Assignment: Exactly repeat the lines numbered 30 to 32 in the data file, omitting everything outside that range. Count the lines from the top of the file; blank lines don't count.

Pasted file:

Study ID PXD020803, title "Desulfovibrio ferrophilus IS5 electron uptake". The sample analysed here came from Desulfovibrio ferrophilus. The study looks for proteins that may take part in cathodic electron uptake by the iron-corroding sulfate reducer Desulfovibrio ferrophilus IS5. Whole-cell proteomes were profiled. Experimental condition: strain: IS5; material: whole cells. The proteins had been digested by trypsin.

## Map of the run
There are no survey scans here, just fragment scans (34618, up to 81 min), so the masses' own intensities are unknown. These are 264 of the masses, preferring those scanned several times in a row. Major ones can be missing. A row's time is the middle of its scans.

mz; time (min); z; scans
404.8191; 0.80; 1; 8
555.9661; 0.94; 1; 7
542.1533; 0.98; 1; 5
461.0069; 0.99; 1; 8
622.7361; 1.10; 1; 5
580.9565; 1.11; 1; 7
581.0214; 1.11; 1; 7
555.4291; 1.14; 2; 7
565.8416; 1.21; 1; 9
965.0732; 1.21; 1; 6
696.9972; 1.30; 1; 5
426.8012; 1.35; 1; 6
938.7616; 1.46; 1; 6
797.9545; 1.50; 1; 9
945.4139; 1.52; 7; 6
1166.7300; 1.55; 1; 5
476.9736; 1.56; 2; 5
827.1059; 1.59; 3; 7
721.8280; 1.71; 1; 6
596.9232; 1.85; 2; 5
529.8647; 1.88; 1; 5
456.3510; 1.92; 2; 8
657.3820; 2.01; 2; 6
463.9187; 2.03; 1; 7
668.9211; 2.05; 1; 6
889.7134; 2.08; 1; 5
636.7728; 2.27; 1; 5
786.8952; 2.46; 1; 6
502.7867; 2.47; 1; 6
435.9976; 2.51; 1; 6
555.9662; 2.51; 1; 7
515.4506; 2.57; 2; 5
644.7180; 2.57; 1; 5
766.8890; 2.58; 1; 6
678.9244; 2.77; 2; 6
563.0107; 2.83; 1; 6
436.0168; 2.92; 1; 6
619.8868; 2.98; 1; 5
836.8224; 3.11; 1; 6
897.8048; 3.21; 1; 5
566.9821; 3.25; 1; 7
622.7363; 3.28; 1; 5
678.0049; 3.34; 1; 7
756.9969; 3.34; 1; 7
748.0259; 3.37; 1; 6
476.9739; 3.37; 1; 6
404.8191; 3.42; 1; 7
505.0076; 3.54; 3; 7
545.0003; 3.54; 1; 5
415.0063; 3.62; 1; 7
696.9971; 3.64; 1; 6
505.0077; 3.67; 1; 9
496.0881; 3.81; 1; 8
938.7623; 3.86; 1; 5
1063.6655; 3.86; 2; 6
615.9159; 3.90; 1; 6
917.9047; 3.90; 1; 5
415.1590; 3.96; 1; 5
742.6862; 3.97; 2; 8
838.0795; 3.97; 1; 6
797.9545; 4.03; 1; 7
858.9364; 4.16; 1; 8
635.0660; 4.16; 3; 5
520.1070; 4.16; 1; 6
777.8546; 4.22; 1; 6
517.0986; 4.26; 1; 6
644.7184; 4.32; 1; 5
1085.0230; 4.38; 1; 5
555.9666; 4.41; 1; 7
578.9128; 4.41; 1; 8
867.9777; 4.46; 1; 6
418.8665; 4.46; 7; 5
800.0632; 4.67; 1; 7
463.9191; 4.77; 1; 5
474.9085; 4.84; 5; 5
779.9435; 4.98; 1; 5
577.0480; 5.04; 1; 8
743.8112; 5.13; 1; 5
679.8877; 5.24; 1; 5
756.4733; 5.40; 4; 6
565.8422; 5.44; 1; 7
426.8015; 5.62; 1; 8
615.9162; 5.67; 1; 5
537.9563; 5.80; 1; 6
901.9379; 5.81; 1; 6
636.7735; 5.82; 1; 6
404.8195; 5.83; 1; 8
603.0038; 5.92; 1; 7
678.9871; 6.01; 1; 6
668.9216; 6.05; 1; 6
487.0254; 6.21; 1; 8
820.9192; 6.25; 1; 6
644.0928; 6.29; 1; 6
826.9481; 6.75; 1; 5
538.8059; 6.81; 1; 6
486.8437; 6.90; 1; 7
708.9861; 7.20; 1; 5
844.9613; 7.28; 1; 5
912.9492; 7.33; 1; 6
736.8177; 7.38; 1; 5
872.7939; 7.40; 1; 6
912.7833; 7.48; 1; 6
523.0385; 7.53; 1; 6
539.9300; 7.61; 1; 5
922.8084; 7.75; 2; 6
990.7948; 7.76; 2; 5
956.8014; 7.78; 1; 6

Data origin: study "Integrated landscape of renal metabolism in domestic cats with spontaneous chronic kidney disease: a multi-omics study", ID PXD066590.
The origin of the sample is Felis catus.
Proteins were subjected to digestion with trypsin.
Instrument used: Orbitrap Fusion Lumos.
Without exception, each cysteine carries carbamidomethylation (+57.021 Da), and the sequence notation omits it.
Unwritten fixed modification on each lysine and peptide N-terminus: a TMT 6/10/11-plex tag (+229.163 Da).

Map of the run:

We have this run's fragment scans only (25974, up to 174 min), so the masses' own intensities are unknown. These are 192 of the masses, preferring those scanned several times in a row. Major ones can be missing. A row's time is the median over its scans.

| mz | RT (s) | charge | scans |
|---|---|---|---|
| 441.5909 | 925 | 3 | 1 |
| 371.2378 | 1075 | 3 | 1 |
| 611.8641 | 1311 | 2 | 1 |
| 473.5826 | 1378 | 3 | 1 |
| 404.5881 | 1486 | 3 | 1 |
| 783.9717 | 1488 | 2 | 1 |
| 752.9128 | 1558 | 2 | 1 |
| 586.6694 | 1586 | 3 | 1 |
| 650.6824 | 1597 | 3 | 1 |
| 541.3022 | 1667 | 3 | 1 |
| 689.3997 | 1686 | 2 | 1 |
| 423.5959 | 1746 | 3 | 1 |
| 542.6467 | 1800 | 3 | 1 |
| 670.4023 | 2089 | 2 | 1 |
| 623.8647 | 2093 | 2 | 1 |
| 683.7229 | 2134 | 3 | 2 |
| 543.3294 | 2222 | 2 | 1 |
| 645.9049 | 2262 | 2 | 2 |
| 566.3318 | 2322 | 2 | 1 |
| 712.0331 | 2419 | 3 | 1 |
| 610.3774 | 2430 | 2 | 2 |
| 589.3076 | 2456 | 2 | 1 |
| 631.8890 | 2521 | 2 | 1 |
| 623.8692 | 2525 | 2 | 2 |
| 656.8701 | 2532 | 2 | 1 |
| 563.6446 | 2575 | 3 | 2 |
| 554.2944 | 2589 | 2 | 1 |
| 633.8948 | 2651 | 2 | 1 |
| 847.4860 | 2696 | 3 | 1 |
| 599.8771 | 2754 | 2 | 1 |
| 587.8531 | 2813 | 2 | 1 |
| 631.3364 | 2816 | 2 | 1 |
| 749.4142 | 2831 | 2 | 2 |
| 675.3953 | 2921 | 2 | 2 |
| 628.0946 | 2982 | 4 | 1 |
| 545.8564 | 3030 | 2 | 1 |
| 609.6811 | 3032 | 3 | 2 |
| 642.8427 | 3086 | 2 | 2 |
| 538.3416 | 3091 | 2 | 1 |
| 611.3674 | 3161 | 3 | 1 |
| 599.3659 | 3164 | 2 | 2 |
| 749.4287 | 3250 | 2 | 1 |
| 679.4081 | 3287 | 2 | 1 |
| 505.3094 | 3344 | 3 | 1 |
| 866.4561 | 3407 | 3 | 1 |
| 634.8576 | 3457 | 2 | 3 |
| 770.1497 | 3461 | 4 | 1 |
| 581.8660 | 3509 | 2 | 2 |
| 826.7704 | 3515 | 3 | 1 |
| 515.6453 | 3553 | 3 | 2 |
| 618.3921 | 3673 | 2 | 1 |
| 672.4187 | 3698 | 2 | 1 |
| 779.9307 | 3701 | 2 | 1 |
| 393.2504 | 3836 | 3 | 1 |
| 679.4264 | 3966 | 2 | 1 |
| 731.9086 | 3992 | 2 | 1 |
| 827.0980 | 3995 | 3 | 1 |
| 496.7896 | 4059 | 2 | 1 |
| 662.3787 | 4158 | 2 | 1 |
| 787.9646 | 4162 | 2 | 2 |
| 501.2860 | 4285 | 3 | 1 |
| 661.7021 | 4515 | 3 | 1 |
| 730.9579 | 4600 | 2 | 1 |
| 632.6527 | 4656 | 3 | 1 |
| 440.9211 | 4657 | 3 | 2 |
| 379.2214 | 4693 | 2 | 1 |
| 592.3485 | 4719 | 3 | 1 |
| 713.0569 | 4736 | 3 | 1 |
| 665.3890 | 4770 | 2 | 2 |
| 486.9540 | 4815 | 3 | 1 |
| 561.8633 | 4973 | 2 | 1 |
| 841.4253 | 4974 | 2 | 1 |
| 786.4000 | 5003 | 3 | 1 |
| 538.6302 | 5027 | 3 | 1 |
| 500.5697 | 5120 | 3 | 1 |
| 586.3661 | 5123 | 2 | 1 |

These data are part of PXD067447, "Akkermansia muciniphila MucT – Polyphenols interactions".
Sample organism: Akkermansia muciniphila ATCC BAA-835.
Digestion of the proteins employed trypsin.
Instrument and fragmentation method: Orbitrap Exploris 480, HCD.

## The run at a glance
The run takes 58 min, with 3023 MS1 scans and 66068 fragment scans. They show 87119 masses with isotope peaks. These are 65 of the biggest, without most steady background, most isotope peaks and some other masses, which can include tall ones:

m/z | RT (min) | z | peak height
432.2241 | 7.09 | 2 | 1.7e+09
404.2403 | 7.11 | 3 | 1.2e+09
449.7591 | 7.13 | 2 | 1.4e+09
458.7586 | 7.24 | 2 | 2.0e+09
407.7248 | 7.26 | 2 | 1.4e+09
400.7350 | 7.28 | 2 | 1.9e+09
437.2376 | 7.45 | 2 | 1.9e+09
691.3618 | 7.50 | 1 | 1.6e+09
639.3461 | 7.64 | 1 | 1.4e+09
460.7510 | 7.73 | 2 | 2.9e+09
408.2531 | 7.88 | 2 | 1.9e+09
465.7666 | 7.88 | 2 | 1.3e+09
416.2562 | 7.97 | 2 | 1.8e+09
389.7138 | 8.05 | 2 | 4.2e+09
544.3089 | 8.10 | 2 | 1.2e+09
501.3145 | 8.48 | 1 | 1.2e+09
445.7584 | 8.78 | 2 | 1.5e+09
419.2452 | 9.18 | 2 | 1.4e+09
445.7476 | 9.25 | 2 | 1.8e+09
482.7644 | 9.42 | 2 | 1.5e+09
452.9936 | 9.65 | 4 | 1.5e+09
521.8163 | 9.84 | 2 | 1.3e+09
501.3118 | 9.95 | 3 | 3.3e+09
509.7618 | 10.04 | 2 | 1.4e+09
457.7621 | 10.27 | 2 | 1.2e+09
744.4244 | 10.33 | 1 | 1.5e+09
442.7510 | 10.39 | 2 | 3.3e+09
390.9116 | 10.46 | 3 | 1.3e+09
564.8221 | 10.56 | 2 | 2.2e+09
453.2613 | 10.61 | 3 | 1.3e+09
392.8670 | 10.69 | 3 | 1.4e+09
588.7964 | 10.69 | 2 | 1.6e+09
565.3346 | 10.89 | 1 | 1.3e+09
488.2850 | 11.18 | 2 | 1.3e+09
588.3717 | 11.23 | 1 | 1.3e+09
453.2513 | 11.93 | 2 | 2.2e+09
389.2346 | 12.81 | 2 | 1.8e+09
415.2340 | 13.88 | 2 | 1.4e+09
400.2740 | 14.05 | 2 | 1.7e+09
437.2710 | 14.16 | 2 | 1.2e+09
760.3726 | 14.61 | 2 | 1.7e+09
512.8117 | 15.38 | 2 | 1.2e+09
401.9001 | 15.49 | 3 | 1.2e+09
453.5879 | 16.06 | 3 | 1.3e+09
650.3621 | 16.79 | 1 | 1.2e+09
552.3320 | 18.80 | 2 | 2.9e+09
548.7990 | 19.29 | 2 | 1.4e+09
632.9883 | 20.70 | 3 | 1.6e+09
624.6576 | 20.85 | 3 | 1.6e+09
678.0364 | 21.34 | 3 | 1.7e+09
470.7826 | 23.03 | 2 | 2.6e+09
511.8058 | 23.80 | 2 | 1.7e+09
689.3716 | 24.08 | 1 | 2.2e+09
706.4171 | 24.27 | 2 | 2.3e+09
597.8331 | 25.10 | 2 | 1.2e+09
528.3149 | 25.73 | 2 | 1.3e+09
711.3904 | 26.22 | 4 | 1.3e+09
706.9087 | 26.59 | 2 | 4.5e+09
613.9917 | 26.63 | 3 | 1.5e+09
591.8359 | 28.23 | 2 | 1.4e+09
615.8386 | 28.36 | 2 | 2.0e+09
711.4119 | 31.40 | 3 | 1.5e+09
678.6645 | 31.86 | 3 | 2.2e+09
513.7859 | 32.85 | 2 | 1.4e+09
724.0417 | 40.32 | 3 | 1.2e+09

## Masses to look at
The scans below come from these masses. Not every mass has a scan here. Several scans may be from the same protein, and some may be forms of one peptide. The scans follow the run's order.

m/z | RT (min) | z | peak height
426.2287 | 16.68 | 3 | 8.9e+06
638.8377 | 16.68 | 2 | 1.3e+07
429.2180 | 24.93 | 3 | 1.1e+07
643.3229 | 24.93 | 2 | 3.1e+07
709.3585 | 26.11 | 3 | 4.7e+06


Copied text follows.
889.7134; 2.08; 1; 5
636.7728; 2.27; 1; 5
786.8952; 2.46; 1; 6